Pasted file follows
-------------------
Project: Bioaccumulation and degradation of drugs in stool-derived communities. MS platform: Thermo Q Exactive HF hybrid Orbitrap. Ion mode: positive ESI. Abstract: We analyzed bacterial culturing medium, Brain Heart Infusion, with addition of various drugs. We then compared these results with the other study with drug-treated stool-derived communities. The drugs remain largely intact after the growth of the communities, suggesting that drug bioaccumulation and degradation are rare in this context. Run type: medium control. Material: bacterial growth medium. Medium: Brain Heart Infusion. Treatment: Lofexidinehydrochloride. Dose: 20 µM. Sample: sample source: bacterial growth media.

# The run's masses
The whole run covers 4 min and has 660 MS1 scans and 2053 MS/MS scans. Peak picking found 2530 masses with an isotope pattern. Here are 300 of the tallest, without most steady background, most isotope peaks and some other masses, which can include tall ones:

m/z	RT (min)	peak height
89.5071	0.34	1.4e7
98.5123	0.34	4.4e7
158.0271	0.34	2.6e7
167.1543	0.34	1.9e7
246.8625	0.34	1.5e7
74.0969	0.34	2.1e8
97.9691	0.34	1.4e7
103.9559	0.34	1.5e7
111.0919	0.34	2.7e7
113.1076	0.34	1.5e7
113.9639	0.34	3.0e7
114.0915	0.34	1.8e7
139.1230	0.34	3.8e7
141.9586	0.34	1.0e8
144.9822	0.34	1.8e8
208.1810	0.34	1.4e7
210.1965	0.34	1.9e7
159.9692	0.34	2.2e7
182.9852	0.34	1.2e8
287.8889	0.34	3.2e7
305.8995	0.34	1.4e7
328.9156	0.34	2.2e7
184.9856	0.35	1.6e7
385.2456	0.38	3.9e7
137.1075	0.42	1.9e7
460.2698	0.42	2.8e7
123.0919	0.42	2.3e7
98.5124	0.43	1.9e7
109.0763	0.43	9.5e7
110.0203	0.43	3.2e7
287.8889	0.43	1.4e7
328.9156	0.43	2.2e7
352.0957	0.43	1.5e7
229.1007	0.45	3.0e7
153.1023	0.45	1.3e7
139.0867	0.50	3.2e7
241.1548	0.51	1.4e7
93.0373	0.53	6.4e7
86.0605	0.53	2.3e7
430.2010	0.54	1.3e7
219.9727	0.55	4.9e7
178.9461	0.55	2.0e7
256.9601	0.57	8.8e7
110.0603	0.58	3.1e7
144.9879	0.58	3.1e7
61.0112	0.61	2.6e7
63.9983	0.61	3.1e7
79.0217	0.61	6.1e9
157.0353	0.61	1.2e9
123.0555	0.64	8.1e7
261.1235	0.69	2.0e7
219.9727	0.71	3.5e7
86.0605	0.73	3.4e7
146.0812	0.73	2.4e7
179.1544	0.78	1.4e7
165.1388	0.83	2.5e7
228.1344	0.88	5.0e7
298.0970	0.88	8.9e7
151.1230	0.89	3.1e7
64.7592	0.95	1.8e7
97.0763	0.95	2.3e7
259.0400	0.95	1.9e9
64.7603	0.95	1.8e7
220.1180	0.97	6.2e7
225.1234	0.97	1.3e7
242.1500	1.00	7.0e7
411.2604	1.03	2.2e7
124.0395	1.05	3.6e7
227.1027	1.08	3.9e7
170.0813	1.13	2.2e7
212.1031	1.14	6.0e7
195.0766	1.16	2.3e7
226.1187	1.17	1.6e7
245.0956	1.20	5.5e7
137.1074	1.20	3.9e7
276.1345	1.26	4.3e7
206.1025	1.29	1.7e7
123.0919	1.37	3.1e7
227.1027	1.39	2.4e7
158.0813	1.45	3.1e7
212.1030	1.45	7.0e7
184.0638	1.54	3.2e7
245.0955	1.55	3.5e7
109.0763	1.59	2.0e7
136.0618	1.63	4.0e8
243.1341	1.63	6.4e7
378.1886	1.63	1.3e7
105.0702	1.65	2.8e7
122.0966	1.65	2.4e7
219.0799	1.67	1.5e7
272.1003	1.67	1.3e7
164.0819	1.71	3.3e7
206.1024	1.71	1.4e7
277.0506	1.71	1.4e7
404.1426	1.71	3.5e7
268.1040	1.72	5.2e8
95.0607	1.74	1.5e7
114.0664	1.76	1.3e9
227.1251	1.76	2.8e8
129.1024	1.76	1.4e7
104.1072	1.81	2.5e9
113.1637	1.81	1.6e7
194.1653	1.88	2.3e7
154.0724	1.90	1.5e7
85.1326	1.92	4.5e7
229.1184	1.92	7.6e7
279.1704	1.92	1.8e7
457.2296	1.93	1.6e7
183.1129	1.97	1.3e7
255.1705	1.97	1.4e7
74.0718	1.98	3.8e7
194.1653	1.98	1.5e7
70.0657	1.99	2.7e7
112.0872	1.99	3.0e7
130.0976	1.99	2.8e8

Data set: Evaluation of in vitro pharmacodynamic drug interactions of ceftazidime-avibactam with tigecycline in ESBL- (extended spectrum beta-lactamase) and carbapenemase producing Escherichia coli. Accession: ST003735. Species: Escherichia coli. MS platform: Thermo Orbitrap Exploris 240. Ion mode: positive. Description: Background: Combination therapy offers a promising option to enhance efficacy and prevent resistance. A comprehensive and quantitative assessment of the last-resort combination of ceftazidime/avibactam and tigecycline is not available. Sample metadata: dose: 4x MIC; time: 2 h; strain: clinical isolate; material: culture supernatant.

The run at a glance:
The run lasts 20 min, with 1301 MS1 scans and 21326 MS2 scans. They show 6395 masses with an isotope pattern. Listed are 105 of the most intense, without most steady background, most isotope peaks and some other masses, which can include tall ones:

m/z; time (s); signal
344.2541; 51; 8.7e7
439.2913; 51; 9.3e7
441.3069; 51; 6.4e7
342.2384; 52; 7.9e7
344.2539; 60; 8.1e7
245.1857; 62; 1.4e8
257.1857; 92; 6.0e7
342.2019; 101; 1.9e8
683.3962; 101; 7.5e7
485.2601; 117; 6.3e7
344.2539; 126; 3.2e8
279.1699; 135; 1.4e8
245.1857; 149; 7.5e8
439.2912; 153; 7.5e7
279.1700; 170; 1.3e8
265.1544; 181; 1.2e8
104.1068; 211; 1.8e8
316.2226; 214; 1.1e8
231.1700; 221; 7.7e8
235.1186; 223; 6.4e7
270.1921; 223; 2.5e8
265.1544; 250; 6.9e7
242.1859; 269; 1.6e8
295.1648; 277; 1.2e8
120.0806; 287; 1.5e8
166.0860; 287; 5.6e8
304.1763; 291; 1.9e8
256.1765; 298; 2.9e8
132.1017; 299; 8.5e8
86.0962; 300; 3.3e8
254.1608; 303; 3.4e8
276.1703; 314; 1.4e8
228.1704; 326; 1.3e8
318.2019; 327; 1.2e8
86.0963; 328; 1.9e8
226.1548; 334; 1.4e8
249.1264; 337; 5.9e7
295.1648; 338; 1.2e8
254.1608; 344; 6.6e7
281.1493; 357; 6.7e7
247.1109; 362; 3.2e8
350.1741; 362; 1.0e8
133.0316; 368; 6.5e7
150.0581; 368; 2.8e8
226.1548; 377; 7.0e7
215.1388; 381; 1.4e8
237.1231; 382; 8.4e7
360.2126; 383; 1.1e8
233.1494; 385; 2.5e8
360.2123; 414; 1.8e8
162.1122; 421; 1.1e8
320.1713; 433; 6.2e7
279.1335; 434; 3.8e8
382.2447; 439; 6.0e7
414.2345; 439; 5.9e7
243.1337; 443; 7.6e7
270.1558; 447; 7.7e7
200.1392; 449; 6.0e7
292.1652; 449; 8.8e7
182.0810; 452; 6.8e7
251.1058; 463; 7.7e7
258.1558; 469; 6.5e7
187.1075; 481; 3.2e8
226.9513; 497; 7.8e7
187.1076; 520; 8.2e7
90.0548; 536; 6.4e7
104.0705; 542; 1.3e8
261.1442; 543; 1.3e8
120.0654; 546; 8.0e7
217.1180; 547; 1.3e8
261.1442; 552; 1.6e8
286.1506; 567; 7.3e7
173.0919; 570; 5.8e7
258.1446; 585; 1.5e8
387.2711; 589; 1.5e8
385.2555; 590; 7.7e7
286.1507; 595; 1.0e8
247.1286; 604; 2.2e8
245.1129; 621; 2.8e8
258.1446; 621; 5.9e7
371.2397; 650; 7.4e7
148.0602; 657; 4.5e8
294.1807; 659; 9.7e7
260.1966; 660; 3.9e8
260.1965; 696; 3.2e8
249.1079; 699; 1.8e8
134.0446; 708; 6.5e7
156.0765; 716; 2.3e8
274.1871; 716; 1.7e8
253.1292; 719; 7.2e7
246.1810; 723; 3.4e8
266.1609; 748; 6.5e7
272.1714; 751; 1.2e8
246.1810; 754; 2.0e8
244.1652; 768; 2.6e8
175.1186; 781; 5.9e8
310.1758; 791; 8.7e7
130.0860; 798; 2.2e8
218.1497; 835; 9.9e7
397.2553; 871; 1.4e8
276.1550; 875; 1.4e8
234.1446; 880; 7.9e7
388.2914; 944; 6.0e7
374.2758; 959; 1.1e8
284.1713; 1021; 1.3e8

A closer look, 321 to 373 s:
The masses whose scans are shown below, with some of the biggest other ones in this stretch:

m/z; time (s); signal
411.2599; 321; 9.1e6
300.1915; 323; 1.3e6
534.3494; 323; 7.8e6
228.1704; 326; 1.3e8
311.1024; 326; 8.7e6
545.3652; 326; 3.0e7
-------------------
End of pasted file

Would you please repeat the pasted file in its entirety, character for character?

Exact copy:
Project: Bioaccumulation and degradation of drugs in stool-derived communities. MS platform: Thermo Q Exactive HF hybrid Orbitrap. Ion mode: positive ESI. Abstract: We analyzed bacterial culturing medium, Brain Heart Infusion, with addition of various drugs. We then compared these results with the other study with drug-treated stool-derived communities. The drugs remain largely intact after the growth of the communities, suggesting that drug bioaccumulation and degradation are rare in this context. Run type: medium control. Material: bacterial growth medium. Medium: Brain Heart Infusion. Treatment: Lofexidinehydrochloride. Dose: 20 µM. Sample: sample source: bacterial growth media.

# The run's masses
The whole run covers 4 min and has 660 MS1 scans and 2053 MS/MS scans. Peak picking found 2530 masses with an isotope pattern. Here are 300 of the tallest, without most steady background, most isotope peaks and some other masses, which can include tall ones:

m/z	RT (min)	peak height
89.5071	0.34	1.4e7
98.5123	0.34	4.4e7
158.0271	0.34	2.6e7
167.1543	0.34	1.9e7
246.8625	0.34	1.5e7
74.0969	0.34	2.1e8
97.9691	0.34	1.4e7
103.9559	0.34	1.5e7
111.0919	0.34	2.7e7
113.1076	0.34	1.5e7
113.9639	0.34	3.0e7
114.0915	0.34	1.8e7
139.1230	0.34	3.8e7
141.9586	0.34	1.0e8
144.9822	0.34	1.8e8
208.1810	0.34	1.4e7
210.1965	0.34	1.9e7
159.9692	0.34	2.2e7
182.9852	0.34	1.2e8
287.8889	0.34	3.2e7
305.8995	0.34	1.4e7
328.9156	0.34	2.2e7
184.9856	0.35	1.6e7
385.2456	0.38	3.9e7
137.1075	0.42	1.9e7
460.2698	0.42	2.8e7
123.0919	0.42	2.3e7
98.5124	0.43	1.9e7
109.0763	0.43	9.5e7
110.0203	0.43	3.2e7
287.8889	0.43	1.4e7
328.9156	0.43	2.2e7
352.0957	0.43	1.5e7
229.1007	0.45	3.0e7
153.1023	0.45	1.3e7
139.0867	0.50	3.2e7
241.1548	0.51	1.4e7
93.0373	0.53	6.4e7
86.0605	0.53	2.3e7
430.2010	0.54	1.3e7
219.9727	0.55	4.9e7
178.9461	0.55	2.0e7
256.9601	0.57	8.8e7
110.0603	0.58	3.1e7
144.9879	0.58	3.1e7
61.0112	0.61	2.6e7
63.9983	0.61	3.1e7
79.0217	0.61	6.1e9
157.0353	0.61	1.2e9
123.0555	0.64	8.1e7
261.1235	0.69	2.0e7
219.9727	0.71	3.5e7
86.0605	0.73	3.4e7
146.0812	0.73	2.4e7
179.1544	0.78	1.4e7
165.1388	0.83	2.5e7
228.1344	0.88	5.0e7
298.0970	0.88	8.9e7
151.1230	0.89	3.1e7
64.7592	0.95	1.8e7
97.0763	0.95	2.3e7
259.0400	0.95	1.9e9
64.7603	0.95	1.8e7
220.1180	0.97	6.2e7
225.1234	0.97	1.3e7
242.1500	1.00	7.0e7
411.2604	1.03	2.2e7
124.0395	1.05	3.6e7
227.1027	1.08	3.9e7
170.0813	1.13	2.2e7
212.1031	1.14	6.0e7
195.0766	1.16	2.3e7
226.1187	1.17	1.6e7
245.0956	1.20	5.5e7
137.1074	1.20	3.9e7
276.1345	1.26	4.3e7
206.1025	1.29	1.7e7
123.0919	1.37	3.1e7
227.1027	1.39	2.4e7
158.0813	1.45	3.1e7
212.1030	1.45	7.0e7
184.0638	1.54	3.2e7
245.0955	1.55	3.5e7
109.0763	1.59	2.0e7
136.0618	1.63	4.0e8
243.1341	1.63	6.4e7
378.1886	1.63	1.3e7
105.0702	1.65	2.8e7
122.0966	1.65	2.4e7
219.0799	1.67	1.5e7
272.1003	1.67	1.3e7
164.0819	1.71	3.3e7
206.1024	1.71	1.4e7
277.0506	1.71	1.4e7
404.1426	1.71	3.5e7
268.1040	1.72	5.2e8
95.0607	1.74	1.5e7
114.0664	1.76	1.3e9
227.1251	1.76	2.8e8
129.1024	1.76	1.4e7
104.1072	1.81	2.5e9
113.1637	1.81	1.6e7
194.1653	1.88	2.3e7
154.0724	1.90	1.5e7
85.1326	1.92	4.5e7
229.1184	1.92	7.6e7
279.1704	1.92	1.8e7
457.2296	1.93	1.6e7
183.1129	1.97	1.3e7
255.1705	1.97	1.4e7
74.0718	1.98	3.8e7
194.1653	1.98	1.5e7
70.0657	1.99	2.7e7
112.0872	1.99	3.0e7
130.0976	1.99	2.8e8

Data set: Evaluation of in vitro pharmacodynamic drug interactions of ceftazidime-avibactam with tigecycline in ESBL- (extended spectrum beta-lactamase) and carbapenemase producing Escherichia coli. Accession: ST003735. Species: Escherichia coli. MS platform: Thermo Orbitrap Exploris 240. Ion mode: positive. Description: Background: Combination therapy offers a promising option to enhance efficacy and prevent resistance. A comprehensive and quantitative assessment of the last-resort combination of ceftazidime/avibactam and tigecycline is not available. Sample metadata: dose: 4x MIC; time: 2 h; strain: clinical isolate; material: culture supernatant.

The run at a glance:
The run lasts 20 min, with 1301 MS1 scans and 21326 MS2 scans. They show 6395 masses with an isotope pattern. Listed are 105 of the most intense, without most steady background, most isotope peaks and some other masses, which can include tall ones:

m/z; time (s); signal
344.2541; 51; 8.7e7
439.2913; 51; 9.3e7
441.3069; 51; 6.4e7
342.2384; 52; 7.9e7
344.2539; 60; 8.1e7
245.1857; 62; 1.4e8
257.1857; 92; 6.0e7
342.2019; 101; 1.9e8
683.3962; 101; 7.5e7
485.2601; 117; 6.3e7
344.2539; 126; 3.2e8
279.1699; 135; 1.4e8
245.1857; 149; 7.5e8
439.2912; 153; 7.5e7
279.1700; 170; 1.3e8
265.1544; 181; 1.2e8
104.1068; 211; 1.8e8
316.2226; 214; 1.1e8
231.1700; 221; 7.7e8
235.1186; 223; 6.4e7
270.1921; 223; 2.5e8
265.1544; 250; 6.9e7
242.1859; 269; 1.6e8
295.1648; 277; 1.2e8
120.0806; 287; 1.5e8
166.0860; 287; 5.6e8
304.1763; 291; 1.9e8
256.1765; 298; 2.9e8
132.1017; 299; 8.5e8
86.0962; 300; 3.3e8
254.1608; 303; 3.4e8
276.1703; 314; 1.4e8
228.1704; 326; 1.3e8
318.2019; 327; 1.2e8
86.0963; 328; 1.9e8
226.1548; 334; 1.4e8
249.1264; 337; 5.9e7
295.1648; 338; 1.2e8
254.1608; 344; 6.6e7
281.1493; 357; 6.7e7
247.1109; 362; 3.2e8
350.1741; 362; 1.0e8
133.0316; 368; 6.5e7
150.0581; 368; 2.8e8
226.1548; 377; 7.0e7
215.1388; 381; 1.4e8
237.1231; 382; 8.4e7
360.2126; 383; 1.1e8
233.1494; 385; 2.5e8
360.2123; 414; 1.8e8
162.1122; 421; 1.1e8
320.1713; 433; 6.2e7
279.1335; 434; 3.8e8
382.2447; 439; 6.0e7
414.2345; 439; 5.9e7
243.1337; 443; 7.6e7
270.1558; 447; 7.7e7
200.1392; 449; 6.0e7
292.1652; 449; 8.8e7
182.0810; 452; 6.8e7
251.1058; 463; 7.7e7
258.1558; 469; 6.5e7
187.1075; 481; 3.2e8
226.9513; 497; 7.8e7
187.1076; 520; 8.2e7
90.0548; 536; 6.4e7
104.0705; 542; 1.3e8
261.1442; 543; 1.3e8
120.0654; 546; 8.0e7
217.1180; 547; 1.3e8
261.1442; 552; 1.6e8
286.1506; 567; 7.3e7
173.0919; 570; 5.8e7
258.1446; 585; 1.5e8
387.2711; 589; 1.5e8
385.2555; 590; 7.7e7
286.1507; 595; 1.0e8
247.1286; 604; 2.2e8
245.1129; 621; 2.8e8
258.1446; 621; 5.9e7
371.2397; 650; 7.4e7
148.0602; 657; 4.5e8
294.1807; 659; 9.7e7
260.1966; 660; 3.9e8
260.1965; 696; 3.2e8
249.1079; 699; 1.8e8
134.0446; 708; 6.5e7
156.0765; 716; 2.3e8
274.1871; 716; 1.7e8
253.1292; 719; 7.2e7
246.1810; 723; 3.4e8
266.1609; 748; 6.5e7
272.1714; 751; 1.2e8
246.1810; 754; 2.0e8
244.1652; 768; 2.6e8
175.1186; 781; 5.9e8
310.1758; 791; 8.7e7
130.0860; 798; 2.2e8
218.1497; 835; 9.9e7
397.2553; 871; 1.4e8
276.1550; 875; 1.4e8
234.1446; 880; 7.9e7
388.2914; 944; 6.0e7
374.2758; 959; 1.1e8
284.1713; 1021; 1.3e8

A closer look, 321 to 373 s:
The masses whose scans are shown below, with some of the biggest other ones in this stretch:

m/z; time (s); signal
411.2599; 321; 9.1e6
300.1915; 323; 1.3e6
534.3494; 323; 7.8e6
228.1704; 326; 1.3e8
311.1024; 326; 8.7e6
545.3652; 326; 3.0e7